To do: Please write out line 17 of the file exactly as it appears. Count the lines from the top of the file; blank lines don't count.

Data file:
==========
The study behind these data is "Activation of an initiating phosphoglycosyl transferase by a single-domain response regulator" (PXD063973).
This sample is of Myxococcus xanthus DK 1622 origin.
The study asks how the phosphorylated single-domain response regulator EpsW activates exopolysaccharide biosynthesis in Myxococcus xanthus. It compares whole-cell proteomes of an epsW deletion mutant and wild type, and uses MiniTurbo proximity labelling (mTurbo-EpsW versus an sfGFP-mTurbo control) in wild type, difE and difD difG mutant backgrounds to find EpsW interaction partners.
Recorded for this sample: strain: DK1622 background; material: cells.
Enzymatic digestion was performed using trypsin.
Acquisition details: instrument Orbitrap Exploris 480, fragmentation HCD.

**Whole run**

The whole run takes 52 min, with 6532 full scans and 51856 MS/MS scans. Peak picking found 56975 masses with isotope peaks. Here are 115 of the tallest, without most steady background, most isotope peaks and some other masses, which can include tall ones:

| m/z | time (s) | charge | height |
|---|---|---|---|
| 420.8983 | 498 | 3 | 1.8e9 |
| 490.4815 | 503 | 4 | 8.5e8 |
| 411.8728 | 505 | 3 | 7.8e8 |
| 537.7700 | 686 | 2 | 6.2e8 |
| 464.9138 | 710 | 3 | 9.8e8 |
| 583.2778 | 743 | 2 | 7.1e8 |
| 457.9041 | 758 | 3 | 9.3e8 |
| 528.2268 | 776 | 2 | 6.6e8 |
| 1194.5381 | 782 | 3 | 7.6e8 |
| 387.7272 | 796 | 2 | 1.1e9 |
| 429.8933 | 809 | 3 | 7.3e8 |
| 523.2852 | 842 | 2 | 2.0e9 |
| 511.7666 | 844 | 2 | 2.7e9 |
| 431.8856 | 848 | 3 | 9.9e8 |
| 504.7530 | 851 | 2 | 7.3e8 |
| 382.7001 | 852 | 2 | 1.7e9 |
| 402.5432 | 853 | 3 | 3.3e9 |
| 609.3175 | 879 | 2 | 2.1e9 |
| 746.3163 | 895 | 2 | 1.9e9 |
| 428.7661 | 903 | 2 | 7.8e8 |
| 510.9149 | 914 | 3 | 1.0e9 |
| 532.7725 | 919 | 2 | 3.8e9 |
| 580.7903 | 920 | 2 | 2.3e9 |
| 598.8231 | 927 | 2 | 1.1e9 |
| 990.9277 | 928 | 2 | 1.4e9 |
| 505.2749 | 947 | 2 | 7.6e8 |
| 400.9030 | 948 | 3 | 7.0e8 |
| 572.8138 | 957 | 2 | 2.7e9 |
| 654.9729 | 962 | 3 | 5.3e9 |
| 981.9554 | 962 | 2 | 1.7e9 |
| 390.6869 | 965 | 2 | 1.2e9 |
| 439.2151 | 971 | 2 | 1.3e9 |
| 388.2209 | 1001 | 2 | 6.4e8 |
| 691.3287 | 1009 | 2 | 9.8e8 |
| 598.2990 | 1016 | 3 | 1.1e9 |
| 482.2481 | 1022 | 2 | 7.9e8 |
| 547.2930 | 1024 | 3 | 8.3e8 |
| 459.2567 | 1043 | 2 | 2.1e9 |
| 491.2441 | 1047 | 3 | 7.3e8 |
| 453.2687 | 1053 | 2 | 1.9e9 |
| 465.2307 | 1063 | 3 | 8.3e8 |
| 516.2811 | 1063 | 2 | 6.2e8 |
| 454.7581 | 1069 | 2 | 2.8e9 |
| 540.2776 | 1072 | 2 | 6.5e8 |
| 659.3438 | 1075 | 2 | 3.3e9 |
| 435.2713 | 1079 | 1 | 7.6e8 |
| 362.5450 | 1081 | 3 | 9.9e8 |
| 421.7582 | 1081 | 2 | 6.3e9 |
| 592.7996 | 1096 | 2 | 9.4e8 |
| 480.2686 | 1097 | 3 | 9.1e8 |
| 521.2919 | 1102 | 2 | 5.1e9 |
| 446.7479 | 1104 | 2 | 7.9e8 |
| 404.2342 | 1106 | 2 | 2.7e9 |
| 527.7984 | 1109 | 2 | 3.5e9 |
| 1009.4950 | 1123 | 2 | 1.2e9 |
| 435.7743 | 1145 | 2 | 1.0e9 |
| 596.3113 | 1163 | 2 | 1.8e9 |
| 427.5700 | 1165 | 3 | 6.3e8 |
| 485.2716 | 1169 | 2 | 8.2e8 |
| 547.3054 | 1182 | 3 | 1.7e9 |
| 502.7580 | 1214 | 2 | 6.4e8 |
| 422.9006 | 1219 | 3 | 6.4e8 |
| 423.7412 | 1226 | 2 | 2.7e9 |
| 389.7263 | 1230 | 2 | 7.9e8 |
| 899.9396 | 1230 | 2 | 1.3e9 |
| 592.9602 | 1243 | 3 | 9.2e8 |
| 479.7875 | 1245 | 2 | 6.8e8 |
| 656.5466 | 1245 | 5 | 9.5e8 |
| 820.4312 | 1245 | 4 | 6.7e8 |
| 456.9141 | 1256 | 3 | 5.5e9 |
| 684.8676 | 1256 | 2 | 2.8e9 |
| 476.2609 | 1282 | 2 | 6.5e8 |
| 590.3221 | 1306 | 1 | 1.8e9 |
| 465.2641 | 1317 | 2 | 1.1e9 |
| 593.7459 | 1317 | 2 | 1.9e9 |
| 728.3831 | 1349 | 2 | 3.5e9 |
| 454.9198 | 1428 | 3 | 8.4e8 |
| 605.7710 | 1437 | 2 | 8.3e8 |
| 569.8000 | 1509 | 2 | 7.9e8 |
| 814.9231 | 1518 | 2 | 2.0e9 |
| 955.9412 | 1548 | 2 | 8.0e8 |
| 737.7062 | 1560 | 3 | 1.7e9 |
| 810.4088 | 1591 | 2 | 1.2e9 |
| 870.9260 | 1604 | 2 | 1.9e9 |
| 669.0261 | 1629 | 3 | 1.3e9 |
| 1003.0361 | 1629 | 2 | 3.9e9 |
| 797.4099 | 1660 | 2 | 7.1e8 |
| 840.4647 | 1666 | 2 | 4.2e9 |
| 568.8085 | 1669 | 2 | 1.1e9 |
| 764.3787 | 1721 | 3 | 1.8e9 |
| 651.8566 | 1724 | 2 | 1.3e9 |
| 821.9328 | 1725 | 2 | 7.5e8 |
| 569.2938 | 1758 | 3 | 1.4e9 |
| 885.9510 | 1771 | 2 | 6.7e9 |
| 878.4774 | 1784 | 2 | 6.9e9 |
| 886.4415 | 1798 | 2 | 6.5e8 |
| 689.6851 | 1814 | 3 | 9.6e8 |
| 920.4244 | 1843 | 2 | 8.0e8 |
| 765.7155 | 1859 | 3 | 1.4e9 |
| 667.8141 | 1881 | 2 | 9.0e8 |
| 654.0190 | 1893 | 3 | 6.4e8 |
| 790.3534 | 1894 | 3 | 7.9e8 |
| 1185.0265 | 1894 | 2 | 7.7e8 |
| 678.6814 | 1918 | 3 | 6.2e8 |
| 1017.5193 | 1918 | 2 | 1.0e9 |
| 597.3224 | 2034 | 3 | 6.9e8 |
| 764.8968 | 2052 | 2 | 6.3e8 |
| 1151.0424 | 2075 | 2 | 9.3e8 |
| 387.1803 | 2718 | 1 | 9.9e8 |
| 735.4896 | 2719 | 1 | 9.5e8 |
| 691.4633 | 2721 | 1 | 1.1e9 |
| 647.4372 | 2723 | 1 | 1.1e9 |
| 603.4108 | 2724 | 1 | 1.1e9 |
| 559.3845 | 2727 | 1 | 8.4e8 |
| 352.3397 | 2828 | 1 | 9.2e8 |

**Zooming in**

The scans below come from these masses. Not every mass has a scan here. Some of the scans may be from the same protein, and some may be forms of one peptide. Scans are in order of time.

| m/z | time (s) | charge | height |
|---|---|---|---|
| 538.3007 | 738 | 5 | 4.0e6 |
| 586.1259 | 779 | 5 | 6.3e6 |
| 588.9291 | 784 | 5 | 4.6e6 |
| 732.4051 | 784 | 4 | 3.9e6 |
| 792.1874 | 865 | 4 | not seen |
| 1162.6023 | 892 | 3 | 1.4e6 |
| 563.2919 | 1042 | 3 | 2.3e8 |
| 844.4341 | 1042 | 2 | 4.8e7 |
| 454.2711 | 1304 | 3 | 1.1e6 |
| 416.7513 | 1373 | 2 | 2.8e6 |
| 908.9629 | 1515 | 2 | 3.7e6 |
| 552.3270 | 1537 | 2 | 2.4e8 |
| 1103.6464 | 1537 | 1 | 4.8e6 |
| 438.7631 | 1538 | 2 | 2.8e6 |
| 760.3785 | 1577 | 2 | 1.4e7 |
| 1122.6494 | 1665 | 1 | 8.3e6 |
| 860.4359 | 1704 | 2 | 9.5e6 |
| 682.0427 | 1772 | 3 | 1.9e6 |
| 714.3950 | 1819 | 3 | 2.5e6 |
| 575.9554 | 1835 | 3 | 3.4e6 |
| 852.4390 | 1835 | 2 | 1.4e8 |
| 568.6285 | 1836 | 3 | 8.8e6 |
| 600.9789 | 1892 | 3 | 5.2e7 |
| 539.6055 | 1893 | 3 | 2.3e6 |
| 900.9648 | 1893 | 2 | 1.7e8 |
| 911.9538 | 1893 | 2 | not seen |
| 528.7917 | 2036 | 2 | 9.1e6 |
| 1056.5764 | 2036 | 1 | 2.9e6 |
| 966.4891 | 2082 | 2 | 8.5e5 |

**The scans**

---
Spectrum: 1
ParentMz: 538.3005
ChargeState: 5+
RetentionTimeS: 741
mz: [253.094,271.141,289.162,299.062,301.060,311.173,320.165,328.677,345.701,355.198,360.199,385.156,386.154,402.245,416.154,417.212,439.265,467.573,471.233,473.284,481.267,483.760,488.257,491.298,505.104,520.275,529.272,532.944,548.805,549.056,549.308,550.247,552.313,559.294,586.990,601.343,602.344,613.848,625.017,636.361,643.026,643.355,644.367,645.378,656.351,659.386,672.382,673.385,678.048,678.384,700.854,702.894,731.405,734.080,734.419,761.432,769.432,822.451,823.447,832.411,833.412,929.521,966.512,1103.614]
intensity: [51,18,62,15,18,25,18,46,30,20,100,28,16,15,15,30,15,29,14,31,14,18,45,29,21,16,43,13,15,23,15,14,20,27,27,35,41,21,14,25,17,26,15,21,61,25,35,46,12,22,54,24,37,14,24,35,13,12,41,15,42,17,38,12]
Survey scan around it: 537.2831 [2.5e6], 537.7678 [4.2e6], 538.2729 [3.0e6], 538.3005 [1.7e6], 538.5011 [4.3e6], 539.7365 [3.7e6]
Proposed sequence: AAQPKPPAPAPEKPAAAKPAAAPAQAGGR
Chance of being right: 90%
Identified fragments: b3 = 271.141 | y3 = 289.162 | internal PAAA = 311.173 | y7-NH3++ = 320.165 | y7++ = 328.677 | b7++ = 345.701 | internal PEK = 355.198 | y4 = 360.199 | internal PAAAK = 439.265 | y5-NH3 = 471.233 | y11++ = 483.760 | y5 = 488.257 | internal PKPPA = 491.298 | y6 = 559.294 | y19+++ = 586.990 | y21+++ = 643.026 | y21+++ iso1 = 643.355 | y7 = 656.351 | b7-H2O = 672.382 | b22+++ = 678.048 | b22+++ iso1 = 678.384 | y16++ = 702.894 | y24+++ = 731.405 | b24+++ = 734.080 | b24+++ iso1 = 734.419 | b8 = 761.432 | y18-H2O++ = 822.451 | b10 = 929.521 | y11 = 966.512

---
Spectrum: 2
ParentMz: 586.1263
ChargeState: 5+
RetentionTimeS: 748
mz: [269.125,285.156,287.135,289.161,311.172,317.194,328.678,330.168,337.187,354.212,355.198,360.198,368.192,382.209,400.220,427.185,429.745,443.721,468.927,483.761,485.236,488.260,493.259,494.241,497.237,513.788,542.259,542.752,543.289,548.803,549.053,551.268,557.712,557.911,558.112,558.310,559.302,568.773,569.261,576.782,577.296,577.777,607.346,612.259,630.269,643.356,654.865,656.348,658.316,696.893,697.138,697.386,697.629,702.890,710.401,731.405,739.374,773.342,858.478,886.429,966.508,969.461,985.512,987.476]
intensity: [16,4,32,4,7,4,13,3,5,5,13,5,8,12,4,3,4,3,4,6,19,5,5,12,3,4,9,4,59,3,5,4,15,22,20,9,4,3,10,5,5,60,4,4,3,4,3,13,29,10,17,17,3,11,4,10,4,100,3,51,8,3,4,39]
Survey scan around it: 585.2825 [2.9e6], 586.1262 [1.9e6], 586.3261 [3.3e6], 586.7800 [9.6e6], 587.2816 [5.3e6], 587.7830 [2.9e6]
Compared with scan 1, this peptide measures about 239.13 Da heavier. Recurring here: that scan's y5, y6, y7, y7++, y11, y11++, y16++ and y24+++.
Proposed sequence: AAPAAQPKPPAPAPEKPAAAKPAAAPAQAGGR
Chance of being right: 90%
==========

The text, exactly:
| 457.9041 | 758 | 3 | 9.3e8 |